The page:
Had I the choice to run down the dune instead, I would have taken it and left the quad for dead.


Then my nightmare came true.

I fell.

Quad fell too.


Somehow, somewhere, some way... deep inside, I knew that I was going to meet my demise eventually but I definitely was not prepared for when it happened.


I was going Mach II, dead drop down... in the middle of double flip... landing a knarly jump from dune to dune... with a pride of lions chasing me... in a sand storm...

And then I fell..

Kinda...

Not really...

The truth is that I was desperately trying to follow suit and make my way across a particularly steep-angled dune, but it appeared that the path had been taken out by a small sand avalanche. Turns out that instead of going straight, I should have turned downwards instead of attempting to cross the loose sand. From what I saw, the guys had gone straight across.


What do I know though?


I obviously don’t understand British Humour and I am quite crap at quading.

My decision to cross the sand avalanche didn’t work well in my favour. What I remember is the quad tipping to the left... and then I tipped to the left. 

Basically we all tipped to the left.


The quad flipped and down I went. I remember flying off first... and the second thing I remember was the machine tumbling over my head. Thank God for helmets.


The quad then rolled right over my left side, plummting me in to the sand and breaking every single bone in my body. At least, that is how it felt.


Everything after that is fuzzy. I went in to complete shock. I don’t know if the machine rolled off me or if the boys ran over and took it off of my limp, sand infested, broken body. No one has told me and quite frankly, I am a little embarrassed to ask for details.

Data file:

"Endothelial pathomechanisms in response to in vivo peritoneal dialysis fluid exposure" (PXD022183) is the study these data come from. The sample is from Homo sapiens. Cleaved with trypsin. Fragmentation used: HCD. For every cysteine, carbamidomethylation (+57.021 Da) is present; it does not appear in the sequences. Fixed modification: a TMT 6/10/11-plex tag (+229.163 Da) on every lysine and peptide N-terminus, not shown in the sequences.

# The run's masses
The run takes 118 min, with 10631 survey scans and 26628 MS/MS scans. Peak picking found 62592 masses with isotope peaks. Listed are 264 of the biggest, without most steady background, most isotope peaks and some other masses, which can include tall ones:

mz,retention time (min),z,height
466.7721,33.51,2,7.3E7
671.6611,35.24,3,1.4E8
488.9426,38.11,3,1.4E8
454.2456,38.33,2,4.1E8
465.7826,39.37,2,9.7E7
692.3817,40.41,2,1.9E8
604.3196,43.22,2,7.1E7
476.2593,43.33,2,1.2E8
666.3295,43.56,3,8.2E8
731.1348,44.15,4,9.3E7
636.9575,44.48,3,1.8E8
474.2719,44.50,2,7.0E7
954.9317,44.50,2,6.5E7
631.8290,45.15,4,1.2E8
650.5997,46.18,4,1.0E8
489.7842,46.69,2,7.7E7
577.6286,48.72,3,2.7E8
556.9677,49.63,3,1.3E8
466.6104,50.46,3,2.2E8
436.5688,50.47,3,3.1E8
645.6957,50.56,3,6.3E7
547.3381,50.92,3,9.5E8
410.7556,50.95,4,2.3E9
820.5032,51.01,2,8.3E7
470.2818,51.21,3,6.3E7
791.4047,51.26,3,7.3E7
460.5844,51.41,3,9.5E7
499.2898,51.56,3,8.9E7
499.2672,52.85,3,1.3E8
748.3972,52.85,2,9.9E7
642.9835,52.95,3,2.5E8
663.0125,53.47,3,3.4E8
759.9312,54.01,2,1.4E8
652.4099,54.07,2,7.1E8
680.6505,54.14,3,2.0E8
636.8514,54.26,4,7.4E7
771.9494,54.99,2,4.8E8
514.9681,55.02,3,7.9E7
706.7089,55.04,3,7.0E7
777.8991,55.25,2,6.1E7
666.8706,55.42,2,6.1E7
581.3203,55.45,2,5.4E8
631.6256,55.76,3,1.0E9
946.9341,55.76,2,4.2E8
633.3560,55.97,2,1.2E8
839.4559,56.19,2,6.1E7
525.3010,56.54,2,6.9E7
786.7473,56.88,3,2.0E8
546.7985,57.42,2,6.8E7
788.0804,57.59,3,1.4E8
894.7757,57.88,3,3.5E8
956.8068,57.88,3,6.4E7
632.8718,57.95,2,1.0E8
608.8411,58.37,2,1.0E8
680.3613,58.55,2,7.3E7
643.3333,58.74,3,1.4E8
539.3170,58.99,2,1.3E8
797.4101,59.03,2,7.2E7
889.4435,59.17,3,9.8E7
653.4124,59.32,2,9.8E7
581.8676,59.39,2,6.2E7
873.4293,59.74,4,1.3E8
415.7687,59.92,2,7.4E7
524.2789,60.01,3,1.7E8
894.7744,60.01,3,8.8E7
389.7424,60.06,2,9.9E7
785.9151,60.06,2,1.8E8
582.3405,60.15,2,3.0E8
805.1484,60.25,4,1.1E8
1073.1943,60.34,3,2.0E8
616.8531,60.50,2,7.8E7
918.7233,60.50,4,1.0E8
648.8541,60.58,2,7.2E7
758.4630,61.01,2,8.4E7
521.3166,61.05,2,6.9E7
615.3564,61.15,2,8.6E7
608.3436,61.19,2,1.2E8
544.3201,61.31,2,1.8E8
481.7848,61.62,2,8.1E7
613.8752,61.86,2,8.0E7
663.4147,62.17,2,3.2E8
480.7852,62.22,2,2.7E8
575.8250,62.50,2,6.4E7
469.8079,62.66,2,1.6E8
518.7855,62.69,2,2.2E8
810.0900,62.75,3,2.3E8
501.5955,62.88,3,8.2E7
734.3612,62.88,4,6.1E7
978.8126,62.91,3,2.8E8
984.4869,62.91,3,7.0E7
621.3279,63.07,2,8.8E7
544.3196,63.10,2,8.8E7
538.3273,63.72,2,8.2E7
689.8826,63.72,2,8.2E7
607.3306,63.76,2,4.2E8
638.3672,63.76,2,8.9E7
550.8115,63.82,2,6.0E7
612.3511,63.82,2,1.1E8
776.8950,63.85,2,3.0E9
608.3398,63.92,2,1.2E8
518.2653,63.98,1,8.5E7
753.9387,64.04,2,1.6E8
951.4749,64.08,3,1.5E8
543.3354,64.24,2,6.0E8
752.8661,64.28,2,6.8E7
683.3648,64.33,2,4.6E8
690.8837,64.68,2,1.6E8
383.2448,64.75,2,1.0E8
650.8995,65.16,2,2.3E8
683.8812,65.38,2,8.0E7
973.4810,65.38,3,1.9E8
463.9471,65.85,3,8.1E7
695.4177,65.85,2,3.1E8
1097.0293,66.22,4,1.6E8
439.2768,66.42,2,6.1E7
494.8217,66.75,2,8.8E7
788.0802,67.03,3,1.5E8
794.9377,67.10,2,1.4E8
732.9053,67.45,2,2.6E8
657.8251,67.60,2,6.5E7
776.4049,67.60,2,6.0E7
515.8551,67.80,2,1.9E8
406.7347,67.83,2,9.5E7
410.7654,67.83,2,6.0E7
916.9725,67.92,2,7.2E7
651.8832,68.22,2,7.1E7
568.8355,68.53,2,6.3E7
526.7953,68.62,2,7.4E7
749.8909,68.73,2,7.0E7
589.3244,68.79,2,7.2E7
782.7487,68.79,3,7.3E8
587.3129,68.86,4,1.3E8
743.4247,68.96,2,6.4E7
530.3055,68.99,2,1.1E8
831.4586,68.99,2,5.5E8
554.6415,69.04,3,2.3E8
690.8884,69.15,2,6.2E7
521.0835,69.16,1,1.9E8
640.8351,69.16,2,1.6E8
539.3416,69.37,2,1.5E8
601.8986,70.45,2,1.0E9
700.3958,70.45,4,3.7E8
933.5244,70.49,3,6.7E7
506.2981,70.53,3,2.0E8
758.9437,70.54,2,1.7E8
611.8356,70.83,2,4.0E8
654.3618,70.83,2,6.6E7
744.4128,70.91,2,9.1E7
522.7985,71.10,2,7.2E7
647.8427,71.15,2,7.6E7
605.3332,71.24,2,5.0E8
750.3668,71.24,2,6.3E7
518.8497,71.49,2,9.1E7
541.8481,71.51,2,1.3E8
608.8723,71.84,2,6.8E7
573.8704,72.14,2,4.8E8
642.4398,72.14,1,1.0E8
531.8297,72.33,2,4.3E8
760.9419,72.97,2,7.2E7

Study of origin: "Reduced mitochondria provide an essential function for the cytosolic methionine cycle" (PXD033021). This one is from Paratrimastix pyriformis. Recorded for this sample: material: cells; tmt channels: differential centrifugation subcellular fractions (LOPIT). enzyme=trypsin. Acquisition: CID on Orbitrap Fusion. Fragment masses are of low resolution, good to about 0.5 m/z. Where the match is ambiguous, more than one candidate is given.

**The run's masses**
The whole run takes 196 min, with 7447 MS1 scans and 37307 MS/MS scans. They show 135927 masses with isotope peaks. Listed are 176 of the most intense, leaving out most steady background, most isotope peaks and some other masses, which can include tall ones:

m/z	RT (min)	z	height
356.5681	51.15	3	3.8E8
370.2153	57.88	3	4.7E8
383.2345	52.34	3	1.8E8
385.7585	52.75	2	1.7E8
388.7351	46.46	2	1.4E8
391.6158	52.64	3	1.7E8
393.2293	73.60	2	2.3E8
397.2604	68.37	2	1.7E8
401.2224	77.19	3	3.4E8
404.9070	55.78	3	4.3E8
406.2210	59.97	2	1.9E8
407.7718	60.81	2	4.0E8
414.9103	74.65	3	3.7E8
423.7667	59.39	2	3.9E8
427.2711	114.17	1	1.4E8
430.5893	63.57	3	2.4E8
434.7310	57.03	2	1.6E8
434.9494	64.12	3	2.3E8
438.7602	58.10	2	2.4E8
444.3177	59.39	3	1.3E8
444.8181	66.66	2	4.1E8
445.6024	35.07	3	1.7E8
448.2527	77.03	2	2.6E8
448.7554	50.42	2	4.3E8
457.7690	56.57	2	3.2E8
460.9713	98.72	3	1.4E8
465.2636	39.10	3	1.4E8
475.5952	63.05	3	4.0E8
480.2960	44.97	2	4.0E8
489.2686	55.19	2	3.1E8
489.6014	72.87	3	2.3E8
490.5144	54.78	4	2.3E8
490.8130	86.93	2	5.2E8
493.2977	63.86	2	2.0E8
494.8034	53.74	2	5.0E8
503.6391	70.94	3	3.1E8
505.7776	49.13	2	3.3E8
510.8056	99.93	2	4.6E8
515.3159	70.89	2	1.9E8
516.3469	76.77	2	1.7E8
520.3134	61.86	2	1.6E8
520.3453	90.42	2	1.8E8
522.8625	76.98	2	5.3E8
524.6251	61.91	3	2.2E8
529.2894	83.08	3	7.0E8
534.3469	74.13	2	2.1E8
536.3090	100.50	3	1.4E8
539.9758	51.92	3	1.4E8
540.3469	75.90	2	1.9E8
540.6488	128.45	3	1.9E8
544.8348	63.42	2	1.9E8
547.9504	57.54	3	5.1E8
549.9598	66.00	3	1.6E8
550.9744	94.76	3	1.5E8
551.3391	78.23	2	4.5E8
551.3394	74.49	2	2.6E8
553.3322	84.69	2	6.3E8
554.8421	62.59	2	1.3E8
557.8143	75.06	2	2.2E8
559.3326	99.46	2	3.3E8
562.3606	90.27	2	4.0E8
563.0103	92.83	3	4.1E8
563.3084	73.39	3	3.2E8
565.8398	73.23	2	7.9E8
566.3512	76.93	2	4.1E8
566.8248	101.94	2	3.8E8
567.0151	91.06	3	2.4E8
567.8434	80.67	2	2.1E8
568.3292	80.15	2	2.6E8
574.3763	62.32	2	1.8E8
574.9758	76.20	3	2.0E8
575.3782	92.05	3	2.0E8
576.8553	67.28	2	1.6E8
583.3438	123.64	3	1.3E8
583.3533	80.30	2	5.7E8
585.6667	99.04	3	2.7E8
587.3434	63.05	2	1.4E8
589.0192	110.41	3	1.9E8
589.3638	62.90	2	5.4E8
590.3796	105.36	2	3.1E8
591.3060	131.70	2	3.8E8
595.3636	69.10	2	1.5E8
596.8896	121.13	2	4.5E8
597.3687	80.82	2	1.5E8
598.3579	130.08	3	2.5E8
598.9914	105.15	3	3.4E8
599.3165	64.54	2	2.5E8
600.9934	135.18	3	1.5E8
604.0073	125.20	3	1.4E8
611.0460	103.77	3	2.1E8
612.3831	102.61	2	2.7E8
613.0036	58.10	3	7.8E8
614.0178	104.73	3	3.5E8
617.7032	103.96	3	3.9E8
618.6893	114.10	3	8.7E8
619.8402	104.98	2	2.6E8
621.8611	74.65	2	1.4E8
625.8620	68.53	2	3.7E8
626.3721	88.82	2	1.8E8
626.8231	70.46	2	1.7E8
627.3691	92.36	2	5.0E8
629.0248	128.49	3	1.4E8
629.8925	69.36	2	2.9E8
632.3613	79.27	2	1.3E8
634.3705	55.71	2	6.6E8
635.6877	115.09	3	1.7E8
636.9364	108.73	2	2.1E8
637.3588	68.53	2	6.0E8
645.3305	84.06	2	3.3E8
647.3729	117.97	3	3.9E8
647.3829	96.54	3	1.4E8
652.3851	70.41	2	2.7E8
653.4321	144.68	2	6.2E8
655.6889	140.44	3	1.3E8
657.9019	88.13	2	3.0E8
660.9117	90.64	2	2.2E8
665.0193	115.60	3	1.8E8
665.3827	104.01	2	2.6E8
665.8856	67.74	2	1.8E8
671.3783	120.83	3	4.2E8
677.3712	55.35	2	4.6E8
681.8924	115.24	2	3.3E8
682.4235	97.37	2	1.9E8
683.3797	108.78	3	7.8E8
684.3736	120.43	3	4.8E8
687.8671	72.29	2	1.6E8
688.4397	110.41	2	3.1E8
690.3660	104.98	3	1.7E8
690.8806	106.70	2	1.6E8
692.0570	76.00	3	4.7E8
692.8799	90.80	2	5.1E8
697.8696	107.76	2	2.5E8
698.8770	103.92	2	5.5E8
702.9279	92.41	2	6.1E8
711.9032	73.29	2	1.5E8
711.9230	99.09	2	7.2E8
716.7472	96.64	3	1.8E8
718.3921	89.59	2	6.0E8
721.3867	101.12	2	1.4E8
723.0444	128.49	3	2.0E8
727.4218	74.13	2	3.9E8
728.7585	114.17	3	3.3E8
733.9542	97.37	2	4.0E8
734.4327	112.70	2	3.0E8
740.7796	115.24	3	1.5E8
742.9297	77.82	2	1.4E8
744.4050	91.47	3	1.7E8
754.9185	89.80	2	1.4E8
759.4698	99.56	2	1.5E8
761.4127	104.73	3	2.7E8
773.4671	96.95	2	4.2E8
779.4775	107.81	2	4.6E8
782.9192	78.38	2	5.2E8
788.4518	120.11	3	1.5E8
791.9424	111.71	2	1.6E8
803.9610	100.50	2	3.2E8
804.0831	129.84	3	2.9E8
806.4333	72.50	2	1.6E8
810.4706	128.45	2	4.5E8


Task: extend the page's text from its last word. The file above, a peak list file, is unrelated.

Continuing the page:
I have to accept that this is my fault and roll with it.

Sand was everywhere - my mouth, my ears, my face, my hair... my feet, my backpack, my bra and even my bum.


I stood up, shook myself off, figured out where I was, who I was and what had just happened and then I got back on my bike. I wanted to lie down and cry... but I didn’t think that was an option. 


The guide asked me if I was ok and all I remember saying was, “I just want to go back now, please.”


I put on a brave face and slowly made my way back to the activity centre praying the entire time, “Don’t fall. Don’t fall. Don’t fall.


Fear and insecurity had taken over and unfortunately they were not letting go any time soon.


With every turn, I winced. Every corner, I slammed on the breaks. If the boys sped up, I closed my eyes and swore repetitively. 

The pain was real... my entire body was throbbing. Agony.

I almost burst in to tears of joy (and pain) when we reached the Activity Centre. Off the quad, off with the helmet and off to the bathroom to see any damage done and get some of the sand off my face.


The guide expressed zero concern in my well being. I walked by him after leaving the bathroom and he hardly acknowledged me, let alone reach out to question how I was feeling. It seemed odd.


Later on I figured out that I forgot to tip him.

I can’t breath in without grasping my left chest, so apologies that my unempathetic guide didn’t get $5. With every bounce or jarring motion, it feels like a punctured rib is about to pierce my heart and break through my chest.

Back at the hotel, I climbed on to my bed and started to cry. The pain was becoming more & more evident and at that moment, it just seemed like I had gone right ahead and destroyed the rest of my vacation. I hate extreme sports. 


I laid there feeling sorry for myself for quite awhile before forcing myself up and out of bed. It was New Year’s Eve, I was in Namibia and self pity wasn’t really on the menu.


I had a much needed shower and then headed in to town. Every step of the way was painful, but I clenched the left hand side of my chest and put one foot in front of the other until I was at my destination.


Of course, my destination informed me that they were closing in 30 minutes... FML


I had enough time to throw something on Facebook, chug back a glass of red wine with 3 muscle relaxants, 2 anti-inflammatories and 4 Advil... 

Dinner.


Having an 800lb piece of machinery fall on top of you on New Years Eve gives a whole new meaning to f$%ked up.